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Protocols in ecological and environmental plant physiology


Article << Previous     |     Next >>   Contents Vol 23(1)

The Composition of Apoplast Fluid Recovered From Intact Developing Tomato Fruit

YL Ruan, JW Patrick and CJ Brady

Australian Journal of Plant Physiology 23(1) 9 - 13
Published: 1996


A pressure dehydration technique for recovering sap from the apoplast of the pericarp tissue of developing tomato fruit has recently been developed. Samples of this sap from two cultivars have now been analysed for sugars, amino acids, organic acids, ammonia and inorganic ions. The measured solutes accounted for 92 and 97% of the osmolality of the apoplast sap from the two cultivars. The osmotic potential of the apoplast samples was similar in the two cultivars, and the apoplast samples were distinctly different in osmolality and in composition from samples of the bulk sap obtained after thawing frozen tissue. Hexoses and inorganic compounds, principally potassium and chloride, accounted for 75% of the osmotic potential of the apoplast samples. There is little prior information on the composition of the apoplast in fruit. The impact of this new knowledge is discussed in relation to the uptake of solutes into fruit cells, the partitioning of solutes between apoplast and symplast, and the ionic environment of the cell wall and wall-bound enzymes.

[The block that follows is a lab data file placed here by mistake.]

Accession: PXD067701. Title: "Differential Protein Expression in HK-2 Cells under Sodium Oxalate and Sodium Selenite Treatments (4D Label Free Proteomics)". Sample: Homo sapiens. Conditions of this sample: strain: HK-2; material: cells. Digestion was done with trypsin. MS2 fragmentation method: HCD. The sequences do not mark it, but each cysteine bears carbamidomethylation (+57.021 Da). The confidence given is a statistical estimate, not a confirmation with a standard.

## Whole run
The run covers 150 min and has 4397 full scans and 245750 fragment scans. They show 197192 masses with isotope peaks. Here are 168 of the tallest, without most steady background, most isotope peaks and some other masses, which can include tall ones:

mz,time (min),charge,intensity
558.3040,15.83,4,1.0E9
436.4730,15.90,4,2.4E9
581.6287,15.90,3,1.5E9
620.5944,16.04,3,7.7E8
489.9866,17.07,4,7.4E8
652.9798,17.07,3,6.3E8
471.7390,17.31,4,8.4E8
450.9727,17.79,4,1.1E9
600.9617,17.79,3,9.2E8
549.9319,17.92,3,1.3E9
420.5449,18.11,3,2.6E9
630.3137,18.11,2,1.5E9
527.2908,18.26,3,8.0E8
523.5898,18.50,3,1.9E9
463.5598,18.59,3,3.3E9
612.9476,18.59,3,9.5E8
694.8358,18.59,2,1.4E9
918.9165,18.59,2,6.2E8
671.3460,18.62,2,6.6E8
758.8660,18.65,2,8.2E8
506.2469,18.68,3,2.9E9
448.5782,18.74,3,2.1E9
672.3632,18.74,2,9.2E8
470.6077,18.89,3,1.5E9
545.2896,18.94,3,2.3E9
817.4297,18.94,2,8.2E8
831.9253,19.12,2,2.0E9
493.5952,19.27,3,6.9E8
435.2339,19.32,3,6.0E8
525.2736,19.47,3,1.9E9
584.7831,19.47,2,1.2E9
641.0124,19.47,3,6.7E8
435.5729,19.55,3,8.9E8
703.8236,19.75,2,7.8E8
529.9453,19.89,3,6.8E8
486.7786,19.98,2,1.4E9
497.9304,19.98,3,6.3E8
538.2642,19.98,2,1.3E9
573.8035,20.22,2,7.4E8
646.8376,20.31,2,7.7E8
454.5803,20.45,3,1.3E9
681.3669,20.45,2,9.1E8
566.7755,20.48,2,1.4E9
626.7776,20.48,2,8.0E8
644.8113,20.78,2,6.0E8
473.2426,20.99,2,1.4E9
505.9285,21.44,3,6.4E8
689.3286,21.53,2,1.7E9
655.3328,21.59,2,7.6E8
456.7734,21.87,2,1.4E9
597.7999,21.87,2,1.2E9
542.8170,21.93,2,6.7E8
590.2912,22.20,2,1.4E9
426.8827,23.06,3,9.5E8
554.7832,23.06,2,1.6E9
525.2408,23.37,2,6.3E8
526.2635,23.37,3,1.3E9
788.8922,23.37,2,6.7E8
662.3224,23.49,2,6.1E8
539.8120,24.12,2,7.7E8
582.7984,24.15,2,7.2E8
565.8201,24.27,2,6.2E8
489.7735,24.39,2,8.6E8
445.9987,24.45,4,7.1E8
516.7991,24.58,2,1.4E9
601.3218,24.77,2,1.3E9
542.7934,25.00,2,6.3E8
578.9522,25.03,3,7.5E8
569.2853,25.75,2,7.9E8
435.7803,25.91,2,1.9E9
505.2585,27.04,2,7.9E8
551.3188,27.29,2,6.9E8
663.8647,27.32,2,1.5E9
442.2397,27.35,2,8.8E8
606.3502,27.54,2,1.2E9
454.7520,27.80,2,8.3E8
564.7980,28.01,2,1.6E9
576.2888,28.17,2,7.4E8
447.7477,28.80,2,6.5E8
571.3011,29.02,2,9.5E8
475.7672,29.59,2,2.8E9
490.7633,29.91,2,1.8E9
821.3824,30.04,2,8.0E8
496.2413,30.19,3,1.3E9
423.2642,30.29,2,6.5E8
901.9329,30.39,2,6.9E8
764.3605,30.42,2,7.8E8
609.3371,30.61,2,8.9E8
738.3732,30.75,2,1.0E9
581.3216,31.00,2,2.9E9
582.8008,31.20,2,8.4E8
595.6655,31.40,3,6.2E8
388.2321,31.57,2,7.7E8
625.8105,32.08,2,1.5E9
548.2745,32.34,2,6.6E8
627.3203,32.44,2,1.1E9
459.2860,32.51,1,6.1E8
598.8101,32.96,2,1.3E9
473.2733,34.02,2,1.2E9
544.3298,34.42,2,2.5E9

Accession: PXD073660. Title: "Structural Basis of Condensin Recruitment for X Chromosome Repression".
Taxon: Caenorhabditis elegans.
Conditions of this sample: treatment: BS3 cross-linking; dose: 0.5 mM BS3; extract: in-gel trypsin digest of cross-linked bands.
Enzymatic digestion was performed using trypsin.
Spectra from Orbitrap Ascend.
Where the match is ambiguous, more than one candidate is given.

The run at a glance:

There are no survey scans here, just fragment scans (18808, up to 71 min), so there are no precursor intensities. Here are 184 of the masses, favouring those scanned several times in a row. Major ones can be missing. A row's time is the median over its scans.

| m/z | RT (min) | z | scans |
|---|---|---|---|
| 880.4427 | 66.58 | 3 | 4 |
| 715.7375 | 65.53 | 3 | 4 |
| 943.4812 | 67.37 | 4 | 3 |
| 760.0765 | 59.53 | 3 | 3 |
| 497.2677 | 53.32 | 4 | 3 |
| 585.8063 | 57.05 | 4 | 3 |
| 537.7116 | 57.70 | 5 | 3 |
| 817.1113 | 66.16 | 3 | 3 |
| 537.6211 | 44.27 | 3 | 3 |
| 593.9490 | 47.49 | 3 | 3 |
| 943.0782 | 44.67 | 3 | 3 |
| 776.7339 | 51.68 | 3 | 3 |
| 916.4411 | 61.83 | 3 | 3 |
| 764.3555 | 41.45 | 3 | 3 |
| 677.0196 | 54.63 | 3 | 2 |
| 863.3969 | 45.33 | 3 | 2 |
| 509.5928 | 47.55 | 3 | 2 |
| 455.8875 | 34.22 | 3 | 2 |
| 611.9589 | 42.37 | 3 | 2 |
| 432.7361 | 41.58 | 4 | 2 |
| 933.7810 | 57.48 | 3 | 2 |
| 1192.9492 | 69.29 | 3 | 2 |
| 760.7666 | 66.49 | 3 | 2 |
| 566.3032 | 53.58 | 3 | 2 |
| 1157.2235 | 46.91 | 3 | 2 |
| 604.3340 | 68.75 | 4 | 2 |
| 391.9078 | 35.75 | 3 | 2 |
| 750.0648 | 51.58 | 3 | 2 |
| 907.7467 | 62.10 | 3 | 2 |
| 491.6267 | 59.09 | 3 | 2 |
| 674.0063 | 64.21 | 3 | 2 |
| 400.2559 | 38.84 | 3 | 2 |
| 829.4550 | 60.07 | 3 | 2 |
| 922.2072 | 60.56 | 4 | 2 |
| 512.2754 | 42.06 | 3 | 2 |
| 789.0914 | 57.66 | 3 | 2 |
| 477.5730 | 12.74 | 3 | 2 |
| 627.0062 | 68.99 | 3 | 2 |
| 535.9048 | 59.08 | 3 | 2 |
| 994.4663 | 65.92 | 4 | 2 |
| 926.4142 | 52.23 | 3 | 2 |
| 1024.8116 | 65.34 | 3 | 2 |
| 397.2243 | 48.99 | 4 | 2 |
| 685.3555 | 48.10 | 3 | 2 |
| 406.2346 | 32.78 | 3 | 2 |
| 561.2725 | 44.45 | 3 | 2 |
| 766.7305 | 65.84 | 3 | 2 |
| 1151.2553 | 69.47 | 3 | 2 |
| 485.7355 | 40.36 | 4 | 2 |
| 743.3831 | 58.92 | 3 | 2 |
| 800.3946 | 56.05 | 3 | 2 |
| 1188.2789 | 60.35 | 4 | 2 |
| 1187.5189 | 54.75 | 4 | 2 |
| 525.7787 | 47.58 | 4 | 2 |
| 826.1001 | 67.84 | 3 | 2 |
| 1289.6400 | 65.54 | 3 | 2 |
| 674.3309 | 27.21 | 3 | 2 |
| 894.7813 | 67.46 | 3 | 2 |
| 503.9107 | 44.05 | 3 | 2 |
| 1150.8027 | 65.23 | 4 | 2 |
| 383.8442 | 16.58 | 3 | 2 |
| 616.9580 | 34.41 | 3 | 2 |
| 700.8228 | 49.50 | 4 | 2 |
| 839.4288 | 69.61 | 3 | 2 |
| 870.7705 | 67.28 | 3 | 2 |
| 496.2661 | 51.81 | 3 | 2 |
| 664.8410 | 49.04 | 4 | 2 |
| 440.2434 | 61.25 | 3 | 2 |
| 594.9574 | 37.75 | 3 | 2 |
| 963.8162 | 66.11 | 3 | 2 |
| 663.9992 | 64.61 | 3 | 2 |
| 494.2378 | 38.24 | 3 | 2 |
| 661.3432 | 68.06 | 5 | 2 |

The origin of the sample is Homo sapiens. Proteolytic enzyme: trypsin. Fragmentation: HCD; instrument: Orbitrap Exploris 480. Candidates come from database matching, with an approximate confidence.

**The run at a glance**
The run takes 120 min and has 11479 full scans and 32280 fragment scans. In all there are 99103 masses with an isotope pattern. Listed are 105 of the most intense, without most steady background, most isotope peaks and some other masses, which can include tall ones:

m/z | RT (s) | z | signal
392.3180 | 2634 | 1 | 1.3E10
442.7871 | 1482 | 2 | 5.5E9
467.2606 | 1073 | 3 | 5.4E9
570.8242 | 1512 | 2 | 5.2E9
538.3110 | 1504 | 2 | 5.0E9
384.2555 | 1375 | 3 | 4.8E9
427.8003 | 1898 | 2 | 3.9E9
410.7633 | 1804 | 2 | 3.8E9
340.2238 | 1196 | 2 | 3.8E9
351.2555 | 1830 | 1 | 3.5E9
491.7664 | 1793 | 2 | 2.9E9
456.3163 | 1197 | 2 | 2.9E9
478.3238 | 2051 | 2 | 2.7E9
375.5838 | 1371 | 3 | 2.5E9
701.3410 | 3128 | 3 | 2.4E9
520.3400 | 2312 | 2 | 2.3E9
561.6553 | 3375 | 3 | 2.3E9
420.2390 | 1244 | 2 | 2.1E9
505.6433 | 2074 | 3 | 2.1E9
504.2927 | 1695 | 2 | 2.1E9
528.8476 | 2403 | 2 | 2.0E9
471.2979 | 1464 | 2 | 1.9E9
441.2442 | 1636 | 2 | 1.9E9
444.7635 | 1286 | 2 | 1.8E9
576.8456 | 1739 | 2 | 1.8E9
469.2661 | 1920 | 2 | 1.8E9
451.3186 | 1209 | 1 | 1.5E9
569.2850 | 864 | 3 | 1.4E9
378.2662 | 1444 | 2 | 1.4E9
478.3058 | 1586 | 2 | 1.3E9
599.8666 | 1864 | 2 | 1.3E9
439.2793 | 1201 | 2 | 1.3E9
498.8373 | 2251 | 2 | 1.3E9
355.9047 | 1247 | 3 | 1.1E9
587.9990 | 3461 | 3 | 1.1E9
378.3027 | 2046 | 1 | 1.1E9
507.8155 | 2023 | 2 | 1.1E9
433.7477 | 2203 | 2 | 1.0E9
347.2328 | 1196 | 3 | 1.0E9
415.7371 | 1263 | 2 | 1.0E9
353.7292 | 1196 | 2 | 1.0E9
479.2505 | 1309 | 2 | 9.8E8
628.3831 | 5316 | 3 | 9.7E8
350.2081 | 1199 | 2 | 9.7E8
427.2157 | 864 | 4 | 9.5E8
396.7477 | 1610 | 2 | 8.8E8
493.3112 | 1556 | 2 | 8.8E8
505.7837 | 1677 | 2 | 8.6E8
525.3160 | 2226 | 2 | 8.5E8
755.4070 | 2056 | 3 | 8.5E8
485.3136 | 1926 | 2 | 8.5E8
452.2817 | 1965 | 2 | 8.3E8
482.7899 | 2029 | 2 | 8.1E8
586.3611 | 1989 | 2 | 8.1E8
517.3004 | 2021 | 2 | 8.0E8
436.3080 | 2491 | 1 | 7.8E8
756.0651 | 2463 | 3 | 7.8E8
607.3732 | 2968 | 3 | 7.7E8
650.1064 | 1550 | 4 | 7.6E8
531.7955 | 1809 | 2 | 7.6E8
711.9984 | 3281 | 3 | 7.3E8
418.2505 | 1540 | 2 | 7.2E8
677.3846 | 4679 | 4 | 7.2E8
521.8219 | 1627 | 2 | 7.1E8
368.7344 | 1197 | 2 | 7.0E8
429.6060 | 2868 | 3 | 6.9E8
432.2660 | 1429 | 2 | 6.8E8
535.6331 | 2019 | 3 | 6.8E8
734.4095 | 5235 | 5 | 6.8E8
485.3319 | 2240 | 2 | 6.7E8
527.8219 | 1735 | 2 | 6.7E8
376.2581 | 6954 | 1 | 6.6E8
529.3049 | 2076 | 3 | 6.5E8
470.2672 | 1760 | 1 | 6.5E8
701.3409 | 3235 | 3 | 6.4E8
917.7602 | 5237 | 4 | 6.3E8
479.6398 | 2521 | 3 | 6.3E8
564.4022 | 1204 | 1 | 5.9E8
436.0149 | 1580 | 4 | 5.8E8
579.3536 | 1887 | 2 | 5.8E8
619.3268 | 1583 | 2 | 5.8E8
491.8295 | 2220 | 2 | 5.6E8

Full text doi:10.1071/PP9960009

© CSIRO 1996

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